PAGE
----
8. 8. ActivitiesPaint...A portrait – of a friend, one of your family...or yourself • Copy Klimt’s style and paint the face and hands in a realistic manner (you could use a photograph for these areas)against a flat, decorative body and background • Use collage for the body – collect different materials such as sweet wrappers, fabrics, coloured paper etc • Make an elaborate frame, decorated with symbols suggested by your subjectLook...At other artists’ portraits – eg Holbein, Rembrandt, Cezanne, Picasso, Hockney, Freud etc • How are they painted – describe the brushstrokes, colours, textures, background, etc • What does the artist tell you about the sitter? • What mood is evoked by the painting? • How are they different from Klimt’s portraits?LandscapesKlimt’s allegorical works contain virtually no landscapes. Conversely, his landscapes are freefrom narrative elements and feature few people. Often painted outdoors and finished in hisstudio, these paintings are usually square. The scenes are tranquil, motionless andundisturbed by any form of activity.In a work such as The Park, 1910, almost every inch of the canvas surface is covered with adense layer of leaves, executed in impressionistic strokes that emphasise the picture plane.Similarly, in Apple Tree 1, c1912, spatial zones are merged into a floral curtain. A meresuggestion of branches helps the viewer to separate the blossoms on the tree from theflowers in the foreground and intermediate grassy meadow. Even where perspective issuggested, any sense of recession is counteracted by vast webs of brushstrokes that bringthe eye immediately back to the painting’s flat, decorative surface.Klimt used a square template to help him locate suitable subjects for his landscapes. Thisoften resulted in fragmented views and unusual compositions. He also used optical devicessuch as binoculars which helps to explain the “close perspective” of these works whereeverything appears to be brought forward into the same plane as the viewer.Another effect of the surface density of these paintings combined with high (or no) horizonsis that the viewer can, as when contemplating nature, become “lost” in them.ActivitiesPaint.....a view from a window • Make a cardboard “viewfinder” to focus on a specific point • Use binoculars to “flatten” the view and bring it up close • Choose a dense area of grass, branches, brickwork, sky etc to focus on • Paint your view as two-dimensionally as possible – make shapes flat and eliminate perspective 8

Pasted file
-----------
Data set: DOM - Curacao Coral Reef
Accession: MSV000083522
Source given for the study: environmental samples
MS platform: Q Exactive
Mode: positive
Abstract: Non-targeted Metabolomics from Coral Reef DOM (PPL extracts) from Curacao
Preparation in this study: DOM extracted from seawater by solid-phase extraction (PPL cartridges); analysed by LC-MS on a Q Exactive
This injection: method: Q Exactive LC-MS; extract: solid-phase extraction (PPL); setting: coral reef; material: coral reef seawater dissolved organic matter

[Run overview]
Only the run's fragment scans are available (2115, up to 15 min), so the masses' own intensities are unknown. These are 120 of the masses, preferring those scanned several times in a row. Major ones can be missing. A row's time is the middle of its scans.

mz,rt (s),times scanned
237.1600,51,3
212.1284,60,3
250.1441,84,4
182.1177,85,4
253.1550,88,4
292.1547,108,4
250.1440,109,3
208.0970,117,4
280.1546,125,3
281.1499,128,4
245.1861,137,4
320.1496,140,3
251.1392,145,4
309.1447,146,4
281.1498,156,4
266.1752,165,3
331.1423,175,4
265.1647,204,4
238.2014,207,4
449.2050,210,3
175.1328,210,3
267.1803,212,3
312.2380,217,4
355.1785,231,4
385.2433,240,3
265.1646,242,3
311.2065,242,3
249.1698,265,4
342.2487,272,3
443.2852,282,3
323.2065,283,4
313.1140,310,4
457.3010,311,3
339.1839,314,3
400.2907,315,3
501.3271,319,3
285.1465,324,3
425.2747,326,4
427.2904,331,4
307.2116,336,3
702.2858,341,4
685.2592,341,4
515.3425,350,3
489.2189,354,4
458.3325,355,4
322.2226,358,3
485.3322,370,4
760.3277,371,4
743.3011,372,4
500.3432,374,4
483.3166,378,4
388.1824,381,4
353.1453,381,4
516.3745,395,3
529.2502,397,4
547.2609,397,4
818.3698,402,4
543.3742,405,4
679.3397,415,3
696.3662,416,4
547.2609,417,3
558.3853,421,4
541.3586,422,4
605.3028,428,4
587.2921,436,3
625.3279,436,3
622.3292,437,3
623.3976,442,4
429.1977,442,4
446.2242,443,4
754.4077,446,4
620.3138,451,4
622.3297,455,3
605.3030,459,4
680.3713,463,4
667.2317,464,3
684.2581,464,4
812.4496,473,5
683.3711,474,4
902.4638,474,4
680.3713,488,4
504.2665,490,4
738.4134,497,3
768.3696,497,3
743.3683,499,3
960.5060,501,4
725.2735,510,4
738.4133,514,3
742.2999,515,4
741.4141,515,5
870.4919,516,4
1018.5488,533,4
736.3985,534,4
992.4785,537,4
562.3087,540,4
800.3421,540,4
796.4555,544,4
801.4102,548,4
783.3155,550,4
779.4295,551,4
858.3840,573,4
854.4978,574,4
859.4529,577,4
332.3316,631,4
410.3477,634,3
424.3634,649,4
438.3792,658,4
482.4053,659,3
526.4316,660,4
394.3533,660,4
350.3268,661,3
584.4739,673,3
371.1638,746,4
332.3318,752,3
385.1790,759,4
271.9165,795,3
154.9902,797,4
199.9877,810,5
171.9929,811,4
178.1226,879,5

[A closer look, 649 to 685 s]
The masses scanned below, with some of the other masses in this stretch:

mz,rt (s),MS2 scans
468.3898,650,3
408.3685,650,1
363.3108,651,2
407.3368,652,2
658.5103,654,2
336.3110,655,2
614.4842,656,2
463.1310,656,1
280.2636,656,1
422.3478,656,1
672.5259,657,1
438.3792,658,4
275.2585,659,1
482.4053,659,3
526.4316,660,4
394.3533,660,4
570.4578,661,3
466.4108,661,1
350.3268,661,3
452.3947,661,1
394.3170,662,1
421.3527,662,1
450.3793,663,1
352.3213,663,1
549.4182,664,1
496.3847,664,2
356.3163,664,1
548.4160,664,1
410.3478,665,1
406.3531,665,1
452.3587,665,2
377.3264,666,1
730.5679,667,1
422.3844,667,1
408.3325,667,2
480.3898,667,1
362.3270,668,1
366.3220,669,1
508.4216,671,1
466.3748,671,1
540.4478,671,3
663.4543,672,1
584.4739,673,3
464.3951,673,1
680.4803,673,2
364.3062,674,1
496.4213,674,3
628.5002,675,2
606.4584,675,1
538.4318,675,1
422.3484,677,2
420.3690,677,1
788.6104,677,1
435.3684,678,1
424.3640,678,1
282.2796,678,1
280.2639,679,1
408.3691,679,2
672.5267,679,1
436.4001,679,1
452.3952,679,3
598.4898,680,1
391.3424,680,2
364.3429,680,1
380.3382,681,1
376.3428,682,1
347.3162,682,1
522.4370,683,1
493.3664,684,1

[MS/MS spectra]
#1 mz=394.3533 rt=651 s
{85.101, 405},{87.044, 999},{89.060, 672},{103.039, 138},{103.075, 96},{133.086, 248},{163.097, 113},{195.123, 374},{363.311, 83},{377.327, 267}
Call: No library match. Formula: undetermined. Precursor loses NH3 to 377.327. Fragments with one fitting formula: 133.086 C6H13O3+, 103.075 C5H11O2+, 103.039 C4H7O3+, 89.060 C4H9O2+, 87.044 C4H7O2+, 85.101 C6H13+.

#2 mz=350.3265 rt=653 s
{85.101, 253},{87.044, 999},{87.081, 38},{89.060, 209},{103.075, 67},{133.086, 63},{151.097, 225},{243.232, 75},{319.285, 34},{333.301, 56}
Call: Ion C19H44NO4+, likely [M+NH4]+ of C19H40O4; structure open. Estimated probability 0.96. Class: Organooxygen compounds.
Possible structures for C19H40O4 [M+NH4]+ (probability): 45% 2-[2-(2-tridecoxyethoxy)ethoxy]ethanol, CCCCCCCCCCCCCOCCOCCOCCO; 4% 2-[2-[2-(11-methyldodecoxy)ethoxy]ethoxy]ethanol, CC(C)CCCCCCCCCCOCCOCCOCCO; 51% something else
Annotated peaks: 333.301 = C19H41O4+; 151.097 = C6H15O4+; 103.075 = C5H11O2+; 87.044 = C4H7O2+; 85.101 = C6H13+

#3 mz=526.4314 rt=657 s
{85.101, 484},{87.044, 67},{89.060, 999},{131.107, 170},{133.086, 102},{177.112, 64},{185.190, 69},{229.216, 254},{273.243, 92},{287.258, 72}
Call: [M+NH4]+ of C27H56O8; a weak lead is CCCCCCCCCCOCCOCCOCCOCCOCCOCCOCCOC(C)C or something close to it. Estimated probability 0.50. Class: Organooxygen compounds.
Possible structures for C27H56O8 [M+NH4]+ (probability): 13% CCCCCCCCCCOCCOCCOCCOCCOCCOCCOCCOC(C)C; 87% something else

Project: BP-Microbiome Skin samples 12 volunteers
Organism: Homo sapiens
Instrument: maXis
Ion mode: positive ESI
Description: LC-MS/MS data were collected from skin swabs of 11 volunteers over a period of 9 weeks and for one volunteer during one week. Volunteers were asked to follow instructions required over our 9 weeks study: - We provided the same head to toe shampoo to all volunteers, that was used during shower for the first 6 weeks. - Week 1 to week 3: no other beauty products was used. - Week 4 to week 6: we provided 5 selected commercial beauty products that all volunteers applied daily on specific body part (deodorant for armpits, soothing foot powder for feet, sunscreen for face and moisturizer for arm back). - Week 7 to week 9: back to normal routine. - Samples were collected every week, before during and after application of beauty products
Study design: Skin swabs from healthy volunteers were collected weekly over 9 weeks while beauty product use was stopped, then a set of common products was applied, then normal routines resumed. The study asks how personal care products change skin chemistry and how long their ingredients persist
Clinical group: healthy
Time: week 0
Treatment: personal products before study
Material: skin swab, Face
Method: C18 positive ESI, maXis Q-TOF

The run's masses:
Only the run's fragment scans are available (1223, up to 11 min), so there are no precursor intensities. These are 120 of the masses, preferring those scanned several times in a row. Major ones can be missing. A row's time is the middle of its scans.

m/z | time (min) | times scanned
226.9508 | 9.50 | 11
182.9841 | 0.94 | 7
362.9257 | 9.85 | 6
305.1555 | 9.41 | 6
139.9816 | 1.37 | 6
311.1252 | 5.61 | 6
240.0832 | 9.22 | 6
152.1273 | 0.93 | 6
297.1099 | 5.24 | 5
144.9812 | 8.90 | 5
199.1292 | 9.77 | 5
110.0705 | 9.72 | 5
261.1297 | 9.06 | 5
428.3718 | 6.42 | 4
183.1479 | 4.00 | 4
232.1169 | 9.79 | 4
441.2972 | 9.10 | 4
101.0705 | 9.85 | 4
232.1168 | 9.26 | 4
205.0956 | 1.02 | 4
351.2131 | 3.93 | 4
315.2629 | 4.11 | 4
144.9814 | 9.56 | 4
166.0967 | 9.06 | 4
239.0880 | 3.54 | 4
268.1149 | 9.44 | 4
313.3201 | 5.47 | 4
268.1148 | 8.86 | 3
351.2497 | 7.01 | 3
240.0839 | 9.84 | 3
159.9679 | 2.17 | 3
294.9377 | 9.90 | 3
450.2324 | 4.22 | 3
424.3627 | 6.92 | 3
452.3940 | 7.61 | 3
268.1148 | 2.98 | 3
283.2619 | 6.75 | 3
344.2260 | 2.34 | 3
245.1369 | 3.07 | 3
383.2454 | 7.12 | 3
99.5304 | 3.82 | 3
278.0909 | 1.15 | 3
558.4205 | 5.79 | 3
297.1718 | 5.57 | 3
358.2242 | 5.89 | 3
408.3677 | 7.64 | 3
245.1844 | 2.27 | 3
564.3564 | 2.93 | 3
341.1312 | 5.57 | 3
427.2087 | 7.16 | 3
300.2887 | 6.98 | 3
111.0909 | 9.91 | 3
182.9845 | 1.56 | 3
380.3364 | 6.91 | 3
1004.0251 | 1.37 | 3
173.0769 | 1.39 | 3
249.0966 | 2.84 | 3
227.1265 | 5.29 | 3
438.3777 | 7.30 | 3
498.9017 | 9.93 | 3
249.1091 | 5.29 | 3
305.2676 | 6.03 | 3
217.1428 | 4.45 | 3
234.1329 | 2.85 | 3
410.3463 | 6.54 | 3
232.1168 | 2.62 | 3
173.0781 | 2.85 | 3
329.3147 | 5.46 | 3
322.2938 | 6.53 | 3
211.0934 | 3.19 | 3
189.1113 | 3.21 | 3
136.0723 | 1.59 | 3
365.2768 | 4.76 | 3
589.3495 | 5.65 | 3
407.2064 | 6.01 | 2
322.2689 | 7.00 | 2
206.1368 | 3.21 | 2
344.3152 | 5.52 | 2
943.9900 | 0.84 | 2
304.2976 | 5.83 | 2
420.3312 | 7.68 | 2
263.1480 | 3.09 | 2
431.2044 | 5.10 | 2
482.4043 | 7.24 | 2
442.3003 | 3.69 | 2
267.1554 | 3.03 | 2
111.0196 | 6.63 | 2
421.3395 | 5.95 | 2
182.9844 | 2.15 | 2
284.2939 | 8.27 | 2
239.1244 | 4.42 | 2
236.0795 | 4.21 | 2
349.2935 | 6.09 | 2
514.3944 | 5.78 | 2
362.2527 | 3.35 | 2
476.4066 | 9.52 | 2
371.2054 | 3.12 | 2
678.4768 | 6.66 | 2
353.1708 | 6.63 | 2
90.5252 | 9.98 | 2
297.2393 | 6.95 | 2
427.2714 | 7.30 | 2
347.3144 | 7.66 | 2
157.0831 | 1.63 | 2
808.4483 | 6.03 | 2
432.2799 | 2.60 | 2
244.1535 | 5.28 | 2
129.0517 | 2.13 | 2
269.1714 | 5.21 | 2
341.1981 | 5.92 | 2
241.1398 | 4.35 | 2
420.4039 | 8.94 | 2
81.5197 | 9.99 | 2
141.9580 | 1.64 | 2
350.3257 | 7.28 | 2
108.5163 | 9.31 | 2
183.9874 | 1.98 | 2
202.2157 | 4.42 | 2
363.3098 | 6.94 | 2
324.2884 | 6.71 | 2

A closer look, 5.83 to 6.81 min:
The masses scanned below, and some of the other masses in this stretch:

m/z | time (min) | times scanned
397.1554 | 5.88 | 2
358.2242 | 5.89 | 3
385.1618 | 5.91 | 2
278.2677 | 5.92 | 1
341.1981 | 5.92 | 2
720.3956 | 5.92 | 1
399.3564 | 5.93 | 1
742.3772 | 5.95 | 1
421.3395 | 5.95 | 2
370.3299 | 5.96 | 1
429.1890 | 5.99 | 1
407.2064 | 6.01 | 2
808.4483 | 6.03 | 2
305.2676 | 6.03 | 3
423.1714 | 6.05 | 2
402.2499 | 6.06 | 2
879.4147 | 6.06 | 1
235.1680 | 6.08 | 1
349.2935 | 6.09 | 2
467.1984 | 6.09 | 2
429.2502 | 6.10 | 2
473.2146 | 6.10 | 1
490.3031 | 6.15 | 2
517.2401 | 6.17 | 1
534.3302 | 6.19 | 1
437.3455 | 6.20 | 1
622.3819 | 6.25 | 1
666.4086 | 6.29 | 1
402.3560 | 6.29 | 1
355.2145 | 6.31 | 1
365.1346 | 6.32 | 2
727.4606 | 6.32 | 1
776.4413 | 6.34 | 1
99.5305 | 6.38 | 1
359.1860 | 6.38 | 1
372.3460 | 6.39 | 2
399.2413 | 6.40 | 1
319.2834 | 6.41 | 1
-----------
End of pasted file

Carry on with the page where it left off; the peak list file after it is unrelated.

9. 9. other artists’ landscapes – eg Constable, Turner, Monet, Cézanne, Braque, Nash,Hockney, Doig etc • How are they painted – describe the brushstrokes, colours, textures, viewpoints, perspective etc • Are there any people or buildings in the landscape? • What feelings are evoked by these landscapes? • How are they different from Klimt’s paintings?Discuss...…moods suggested by Klimt’s landscapes • Write a list of colours used in one painting • Write down words and feelings suggested by the painting • Use these words to create a poem about the paintingWrite......a story that takes place in one of Klimt’s landscapes • Imagine you are inside the frame • Describe everything around you – including the parts outside the painting that you will have to imagine • Invent other characters to enter the scene • Now make up your story...Further Reading:Fliedl, Gottfried, Klimt, Tashen, 1998Varnedoe, Kirk, Vienna 1900: Art Architecture and Design, New York City, Museum ofModern Art, 1986Boubnova, Iaroslava et al (eds), Vienna Secession: 1898-1998, Prestel, 1998Vergo, Peter, Art in Vienna, 1898-1918, Klimt, Kokoschka, Schiele and Their Contemporaries,Phaidon, 1994Other resources 9